The Internet Association, a new lobbying group for Internet companies, is getting backing from Google, eBay, Facebook, Amazon and others. The group plans to offer more details in September.
In a striking move, major Web-based companies such
as Google, Amazon, eBay and Facebook are joining together in a new lobbying
effort aimed at making their interests and legislative concerns known directly
to government leaders.
The new Washington-based group, The Internet
itself on July 25
as a membership organization "comprised of some of
the worlds most visible Internet companies," according to a statement.
A news report by Reuters quoted
an unnamed source as confirming
Google, Amazon, eBay and Facebook are among
the group's first major members.
"We're not confirming or denying the identities
of any members at this time," Michael Hacker, a spokesman for the group,
said in a July 26 interview with eWEEK.
Asked why a group like this hadn't been formed in
the past to lobby directly for Internet-based businesses over the last 15
years, Hacker said that the impetus was solidified last fall and early this
year when proposed legislation such as the controversial Stop Online Piracy (SOPA) and Protect IP
(PIPA) acts were seen as real threats.
"SOPA and PIPA were real wake-up calls to this
industry," said Hacker.
The two bills
shelved by Congress last January
including a voluntary Internet blackout in which some 7,000 sites such as
Wikipedia made themselves inaccessible
online for 24 hours caused lawmakers to take a new look at the approaches of
the proposed legislation.
SOPA aims to give copyright holders broad legal powers to go after sites
selling or distributing counterfeit content by forcing Internet service
providers to block access to the sites and other sites from linking to them.
Major Internet companies, civil liberties groups and security experts are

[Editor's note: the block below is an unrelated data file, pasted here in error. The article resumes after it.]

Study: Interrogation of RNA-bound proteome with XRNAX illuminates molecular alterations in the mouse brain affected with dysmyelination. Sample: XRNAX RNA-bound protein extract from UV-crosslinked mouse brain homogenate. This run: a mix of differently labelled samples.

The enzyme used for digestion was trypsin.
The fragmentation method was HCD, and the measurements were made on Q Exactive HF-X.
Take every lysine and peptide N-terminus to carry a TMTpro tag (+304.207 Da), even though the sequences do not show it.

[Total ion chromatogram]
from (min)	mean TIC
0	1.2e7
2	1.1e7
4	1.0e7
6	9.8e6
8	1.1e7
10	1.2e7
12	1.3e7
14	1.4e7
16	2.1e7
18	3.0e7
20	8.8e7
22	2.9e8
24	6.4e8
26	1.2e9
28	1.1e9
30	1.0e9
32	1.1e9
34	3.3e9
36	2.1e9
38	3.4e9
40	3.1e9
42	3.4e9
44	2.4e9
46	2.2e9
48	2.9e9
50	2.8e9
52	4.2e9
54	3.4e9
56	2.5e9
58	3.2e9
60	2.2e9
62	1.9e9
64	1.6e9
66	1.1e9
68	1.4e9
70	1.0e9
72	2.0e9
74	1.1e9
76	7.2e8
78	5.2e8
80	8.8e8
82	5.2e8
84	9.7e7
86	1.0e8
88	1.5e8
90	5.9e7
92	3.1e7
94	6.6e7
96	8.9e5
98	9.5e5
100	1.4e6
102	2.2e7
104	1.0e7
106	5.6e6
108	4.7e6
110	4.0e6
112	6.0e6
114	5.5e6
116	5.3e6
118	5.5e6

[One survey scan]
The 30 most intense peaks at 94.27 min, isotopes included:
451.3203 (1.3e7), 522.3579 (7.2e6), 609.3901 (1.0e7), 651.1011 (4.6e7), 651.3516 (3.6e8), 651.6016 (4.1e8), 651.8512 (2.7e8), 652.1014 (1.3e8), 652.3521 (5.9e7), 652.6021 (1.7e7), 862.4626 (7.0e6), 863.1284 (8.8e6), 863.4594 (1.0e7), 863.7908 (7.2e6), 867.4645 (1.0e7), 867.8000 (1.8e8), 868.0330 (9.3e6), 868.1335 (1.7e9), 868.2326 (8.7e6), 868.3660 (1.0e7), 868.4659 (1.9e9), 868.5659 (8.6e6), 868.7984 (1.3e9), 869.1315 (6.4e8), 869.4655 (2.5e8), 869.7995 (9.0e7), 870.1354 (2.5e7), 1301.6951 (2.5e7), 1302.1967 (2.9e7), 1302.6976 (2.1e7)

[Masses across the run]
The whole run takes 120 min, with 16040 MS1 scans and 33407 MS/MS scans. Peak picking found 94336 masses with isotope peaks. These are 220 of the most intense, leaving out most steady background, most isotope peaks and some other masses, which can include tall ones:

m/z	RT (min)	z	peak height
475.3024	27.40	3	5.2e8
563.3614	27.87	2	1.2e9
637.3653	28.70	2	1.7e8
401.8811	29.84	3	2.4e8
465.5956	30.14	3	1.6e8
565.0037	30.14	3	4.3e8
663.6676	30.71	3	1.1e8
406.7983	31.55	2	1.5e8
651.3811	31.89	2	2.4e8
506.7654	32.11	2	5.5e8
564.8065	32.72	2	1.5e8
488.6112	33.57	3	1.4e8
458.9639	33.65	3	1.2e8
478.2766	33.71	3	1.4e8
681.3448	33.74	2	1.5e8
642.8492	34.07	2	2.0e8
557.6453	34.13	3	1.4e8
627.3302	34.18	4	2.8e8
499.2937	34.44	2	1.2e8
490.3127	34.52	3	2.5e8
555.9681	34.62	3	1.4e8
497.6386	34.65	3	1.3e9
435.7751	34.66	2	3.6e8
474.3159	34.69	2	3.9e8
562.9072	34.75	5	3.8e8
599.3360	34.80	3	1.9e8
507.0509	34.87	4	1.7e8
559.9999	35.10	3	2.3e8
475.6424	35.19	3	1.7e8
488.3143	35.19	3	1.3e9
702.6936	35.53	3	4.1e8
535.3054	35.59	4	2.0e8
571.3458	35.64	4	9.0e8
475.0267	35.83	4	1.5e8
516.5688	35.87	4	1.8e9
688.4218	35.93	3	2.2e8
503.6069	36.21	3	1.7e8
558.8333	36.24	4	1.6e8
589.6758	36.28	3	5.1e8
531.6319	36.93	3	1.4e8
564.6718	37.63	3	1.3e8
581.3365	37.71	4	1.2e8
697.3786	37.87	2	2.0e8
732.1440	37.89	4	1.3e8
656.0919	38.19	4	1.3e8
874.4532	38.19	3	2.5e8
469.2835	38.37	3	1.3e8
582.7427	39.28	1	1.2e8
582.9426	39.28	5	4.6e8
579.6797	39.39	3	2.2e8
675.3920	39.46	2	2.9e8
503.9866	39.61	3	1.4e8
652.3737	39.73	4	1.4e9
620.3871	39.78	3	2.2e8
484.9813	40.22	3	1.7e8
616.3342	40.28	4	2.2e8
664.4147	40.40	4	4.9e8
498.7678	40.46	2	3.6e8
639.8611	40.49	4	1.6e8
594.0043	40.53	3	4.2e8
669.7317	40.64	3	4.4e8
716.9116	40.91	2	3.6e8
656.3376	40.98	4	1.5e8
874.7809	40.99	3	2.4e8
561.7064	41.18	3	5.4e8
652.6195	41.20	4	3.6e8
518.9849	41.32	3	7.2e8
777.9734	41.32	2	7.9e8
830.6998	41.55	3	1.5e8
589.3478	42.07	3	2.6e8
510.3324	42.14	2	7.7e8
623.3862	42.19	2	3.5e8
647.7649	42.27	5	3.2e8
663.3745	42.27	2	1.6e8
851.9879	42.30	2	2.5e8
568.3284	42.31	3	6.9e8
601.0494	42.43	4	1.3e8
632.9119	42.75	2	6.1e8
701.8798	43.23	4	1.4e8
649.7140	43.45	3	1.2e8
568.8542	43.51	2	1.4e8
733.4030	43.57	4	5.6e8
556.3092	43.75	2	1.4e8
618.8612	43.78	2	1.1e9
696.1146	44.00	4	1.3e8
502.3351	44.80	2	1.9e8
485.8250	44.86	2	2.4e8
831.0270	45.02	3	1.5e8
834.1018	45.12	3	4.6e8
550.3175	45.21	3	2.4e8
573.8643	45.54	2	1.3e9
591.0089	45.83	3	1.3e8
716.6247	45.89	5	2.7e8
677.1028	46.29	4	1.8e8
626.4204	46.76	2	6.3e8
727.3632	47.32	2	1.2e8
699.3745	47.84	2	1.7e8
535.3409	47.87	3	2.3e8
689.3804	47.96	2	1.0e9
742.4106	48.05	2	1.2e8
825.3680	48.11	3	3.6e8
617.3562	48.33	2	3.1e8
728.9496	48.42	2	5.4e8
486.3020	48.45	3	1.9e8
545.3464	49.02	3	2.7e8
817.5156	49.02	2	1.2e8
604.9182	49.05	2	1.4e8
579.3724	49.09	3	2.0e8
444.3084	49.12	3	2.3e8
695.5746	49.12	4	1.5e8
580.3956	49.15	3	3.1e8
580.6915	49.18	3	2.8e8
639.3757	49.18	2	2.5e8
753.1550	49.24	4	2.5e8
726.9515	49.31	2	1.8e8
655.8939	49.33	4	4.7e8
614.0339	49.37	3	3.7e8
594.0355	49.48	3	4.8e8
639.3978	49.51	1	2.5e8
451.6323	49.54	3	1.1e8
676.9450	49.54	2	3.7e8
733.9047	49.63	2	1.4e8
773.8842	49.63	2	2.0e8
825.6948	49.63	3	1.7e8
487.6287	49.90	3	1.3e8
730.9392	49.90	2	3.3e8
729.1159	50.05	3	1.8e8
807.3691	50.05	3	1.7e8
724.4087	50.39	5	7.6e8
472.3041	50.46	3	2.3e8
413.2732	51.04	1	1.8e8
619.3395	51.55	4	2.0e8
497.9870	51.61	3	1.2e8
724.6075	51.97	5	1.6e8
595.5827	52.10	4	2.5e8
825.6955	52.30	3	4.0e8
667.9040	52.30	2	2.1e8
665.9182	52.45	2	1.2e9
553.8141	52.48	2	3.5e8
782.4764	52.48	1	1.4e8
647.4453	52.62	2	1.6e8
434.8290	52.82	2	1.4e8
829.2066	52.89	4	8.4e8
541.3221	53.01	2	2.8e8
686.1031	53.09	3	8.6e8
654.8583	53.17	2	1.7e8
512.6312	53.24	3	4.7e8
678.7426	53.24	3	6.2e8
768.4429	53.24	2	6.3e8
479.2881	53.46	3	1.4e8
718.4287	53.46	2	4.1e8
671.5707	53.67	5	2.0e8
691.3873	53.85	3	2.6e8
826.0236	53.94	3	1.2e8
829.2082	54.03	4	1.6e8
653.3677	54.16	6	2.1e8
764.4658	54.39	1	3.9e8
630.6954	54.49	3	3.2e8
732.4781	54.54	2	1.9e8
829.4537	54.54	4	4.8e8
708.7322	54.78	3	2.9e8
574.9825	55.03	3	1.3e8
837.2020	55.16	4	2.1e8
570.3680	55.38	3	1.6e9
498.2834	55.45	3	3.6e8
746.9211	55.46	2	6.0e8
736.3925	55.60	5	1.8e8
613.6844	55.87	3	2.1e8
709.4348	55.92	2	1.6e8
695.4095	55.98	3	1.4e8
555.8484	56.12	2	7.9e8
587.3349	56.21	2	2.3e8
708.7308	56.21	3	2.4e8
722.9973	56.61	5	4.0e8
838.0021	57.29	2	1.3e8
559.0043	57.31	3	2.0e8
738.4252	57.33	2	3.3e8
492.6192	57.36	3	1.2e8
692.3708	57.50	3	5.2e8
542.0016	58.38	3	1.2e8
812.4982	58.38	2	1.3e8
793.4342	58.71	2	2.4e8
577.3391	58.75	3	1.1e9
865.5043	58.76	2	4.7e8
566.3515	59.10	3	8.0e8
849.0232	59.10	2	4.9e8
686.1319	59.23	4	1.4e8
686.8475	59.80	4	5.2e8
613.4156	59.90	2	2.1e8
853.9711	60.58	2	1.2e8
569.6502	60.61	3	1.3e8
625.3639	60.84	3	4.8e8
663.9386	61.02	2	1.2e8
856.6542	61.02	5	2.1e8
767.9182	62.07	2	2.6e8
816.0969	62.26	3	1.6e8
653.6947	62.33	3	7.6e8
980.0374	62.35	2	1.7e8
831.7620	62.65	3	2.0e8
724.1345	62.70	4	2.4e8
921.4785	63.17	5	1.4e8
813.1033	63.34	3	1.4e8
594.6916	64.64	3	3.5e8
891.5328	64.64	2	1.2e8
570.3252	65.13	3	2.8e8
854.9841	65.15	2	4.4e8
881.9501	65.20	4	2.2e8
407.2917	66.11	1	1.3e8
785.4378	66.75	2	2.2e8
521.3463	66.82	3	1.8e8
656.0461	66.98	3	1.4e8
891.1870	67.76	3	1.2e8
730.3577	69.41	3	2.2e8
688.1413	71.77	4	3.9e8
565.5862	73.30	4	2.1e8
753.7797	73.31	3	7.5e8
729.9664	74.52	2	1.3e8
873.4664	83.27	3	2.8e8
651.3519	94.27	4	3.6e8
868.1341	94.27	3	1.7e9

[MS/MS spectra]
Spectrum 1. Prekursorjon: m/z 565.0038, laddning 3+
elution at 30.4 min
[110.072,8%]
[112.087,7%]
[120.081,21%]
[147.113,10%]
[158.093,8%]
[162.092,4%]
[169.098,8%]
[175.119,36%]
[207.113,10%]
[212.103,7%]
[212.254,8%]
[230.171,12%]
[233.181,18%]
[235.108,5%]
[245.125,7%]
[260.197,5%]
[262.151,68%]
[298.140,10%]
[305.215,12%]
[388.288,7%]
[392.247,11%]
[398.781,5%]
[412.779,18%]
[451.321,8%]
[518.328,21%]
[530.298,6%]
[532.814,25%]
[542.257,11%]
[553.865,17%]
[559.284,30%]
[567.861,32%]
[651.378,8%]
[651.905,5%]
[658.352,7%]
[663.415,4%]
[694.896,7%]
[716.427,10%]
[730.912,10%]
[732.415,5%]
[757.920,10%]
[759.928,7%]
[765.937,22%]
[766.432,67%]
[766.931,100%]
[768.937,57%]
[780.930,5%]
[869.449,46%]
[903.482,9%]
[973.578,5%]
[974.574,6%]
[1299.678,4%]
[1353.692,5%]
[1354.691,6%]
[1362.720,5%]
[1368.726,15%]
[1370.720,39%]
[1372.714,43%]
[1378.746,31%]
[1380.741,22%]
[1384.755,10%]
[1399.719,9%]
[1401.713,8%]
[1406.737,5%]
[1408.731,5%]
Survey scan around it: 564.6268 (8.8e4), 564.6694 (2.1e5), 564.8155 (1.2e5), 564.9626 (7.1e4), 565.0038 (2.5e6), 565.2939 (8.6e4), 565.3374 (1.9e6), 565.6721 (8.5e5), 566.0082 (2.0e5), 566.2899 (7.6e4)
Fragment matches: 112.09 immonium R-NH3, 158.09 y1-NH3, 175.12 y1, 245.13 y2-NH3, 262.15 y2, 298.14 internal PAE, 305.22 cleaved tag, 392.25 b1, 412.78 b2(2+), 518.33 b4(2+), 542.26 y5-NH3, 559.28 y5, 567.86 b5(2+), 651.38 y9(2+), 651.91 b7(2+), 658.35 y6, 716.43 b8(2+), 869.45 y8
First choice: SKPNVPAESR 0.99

bitterly opposed to the bill for what they view as unnecessarily broad powers
granted to intellectual property owners to target pirates and draconian
measures that would stifle innovation and open communication on the Internet.
PIPA is the Senate's version of SOPA.
Andrew Noyes, manager of public policy
communications for Facebook, replied in an email response that he had no comment about whether his company is a charter member of
the new lobbying group.
"However, it is clear the Internet needs a
voice in Washington and the formation of the Internet Association is a welcome
development," wrote Noyes.
Rob Enderle, principal analyst with The Enderle Group, said the
formation of the group is a smart move for the Internet industry.
"It's well past the time that somebody did this,"
said Enderle. "Some members of Congress still think of the Internet as a
series of tubes. A group like this will help keep Congress informed so they're
at least not making decisions in a vacuum."
Net-related legislation still pending before Congress includes the Cyber
Intelligence Sharing and Protection Act of 2011 (CISPA)
Internet Association will be headed by Michael Beckerman as president and CEO.
Beckerman previously was the deputy staff director with the U.S. House Energy
and Commerce Committee, which oversees the nations telecommunications and
Internet policy. He previously was the chief policy advisor to Committee
Chairman Fred Upton (R-MI).
No one can predict what innovations will happen next" on the
Internet, Beckerman said in a statement. "But we do know that the
Internets decentralized and open model is what has enabled its unprecedented
growth and innovation. We must guard against misguided attempts to handcuff
this incredible source of job creation, freedom and creativity.
mission of the group will be to acknowledge that what happens with the Internet
affects everyone on Main Street and not just in Silicon Valley, said Beckerman. "Our top priority is to ensure
that elected leaders in Washington understand the profound impacts of the
Internet and Internet companies on jobs, economic growth and freedom."
said it will release full details about its organization and membership in
September when it formally launches.
Federal lobbying spending has been
increasing from companies like Google and Facebook recently, according to Reuters
Google "increased federal
lobbying spending by 90 percent year-on-year, spending $3.92 million in the
second quarter to lobby the U.S. Congress, the White House and various federal
"The company, which is being investigated by antitrust regulators in the
United States and Europe, lobbied officials at the Federal Trade Commission,
the Federal Communications Commission and the Department of Commerce."
Meanwhile, "Facebook boosted
its spending on federal lobbying by 200 percent in the second quarter, spending
$960,000 on issues including online privacy and immigration reform."
Another group with Internet companies as members, The
Internet Defense League, was launched in May
. That group involves companies
such as Mozilla, WordPress and the Electronic Frontier Foundation. The organization
aims to help protect the Web against proposed laws and other actions members that
could hinder Internet freedom.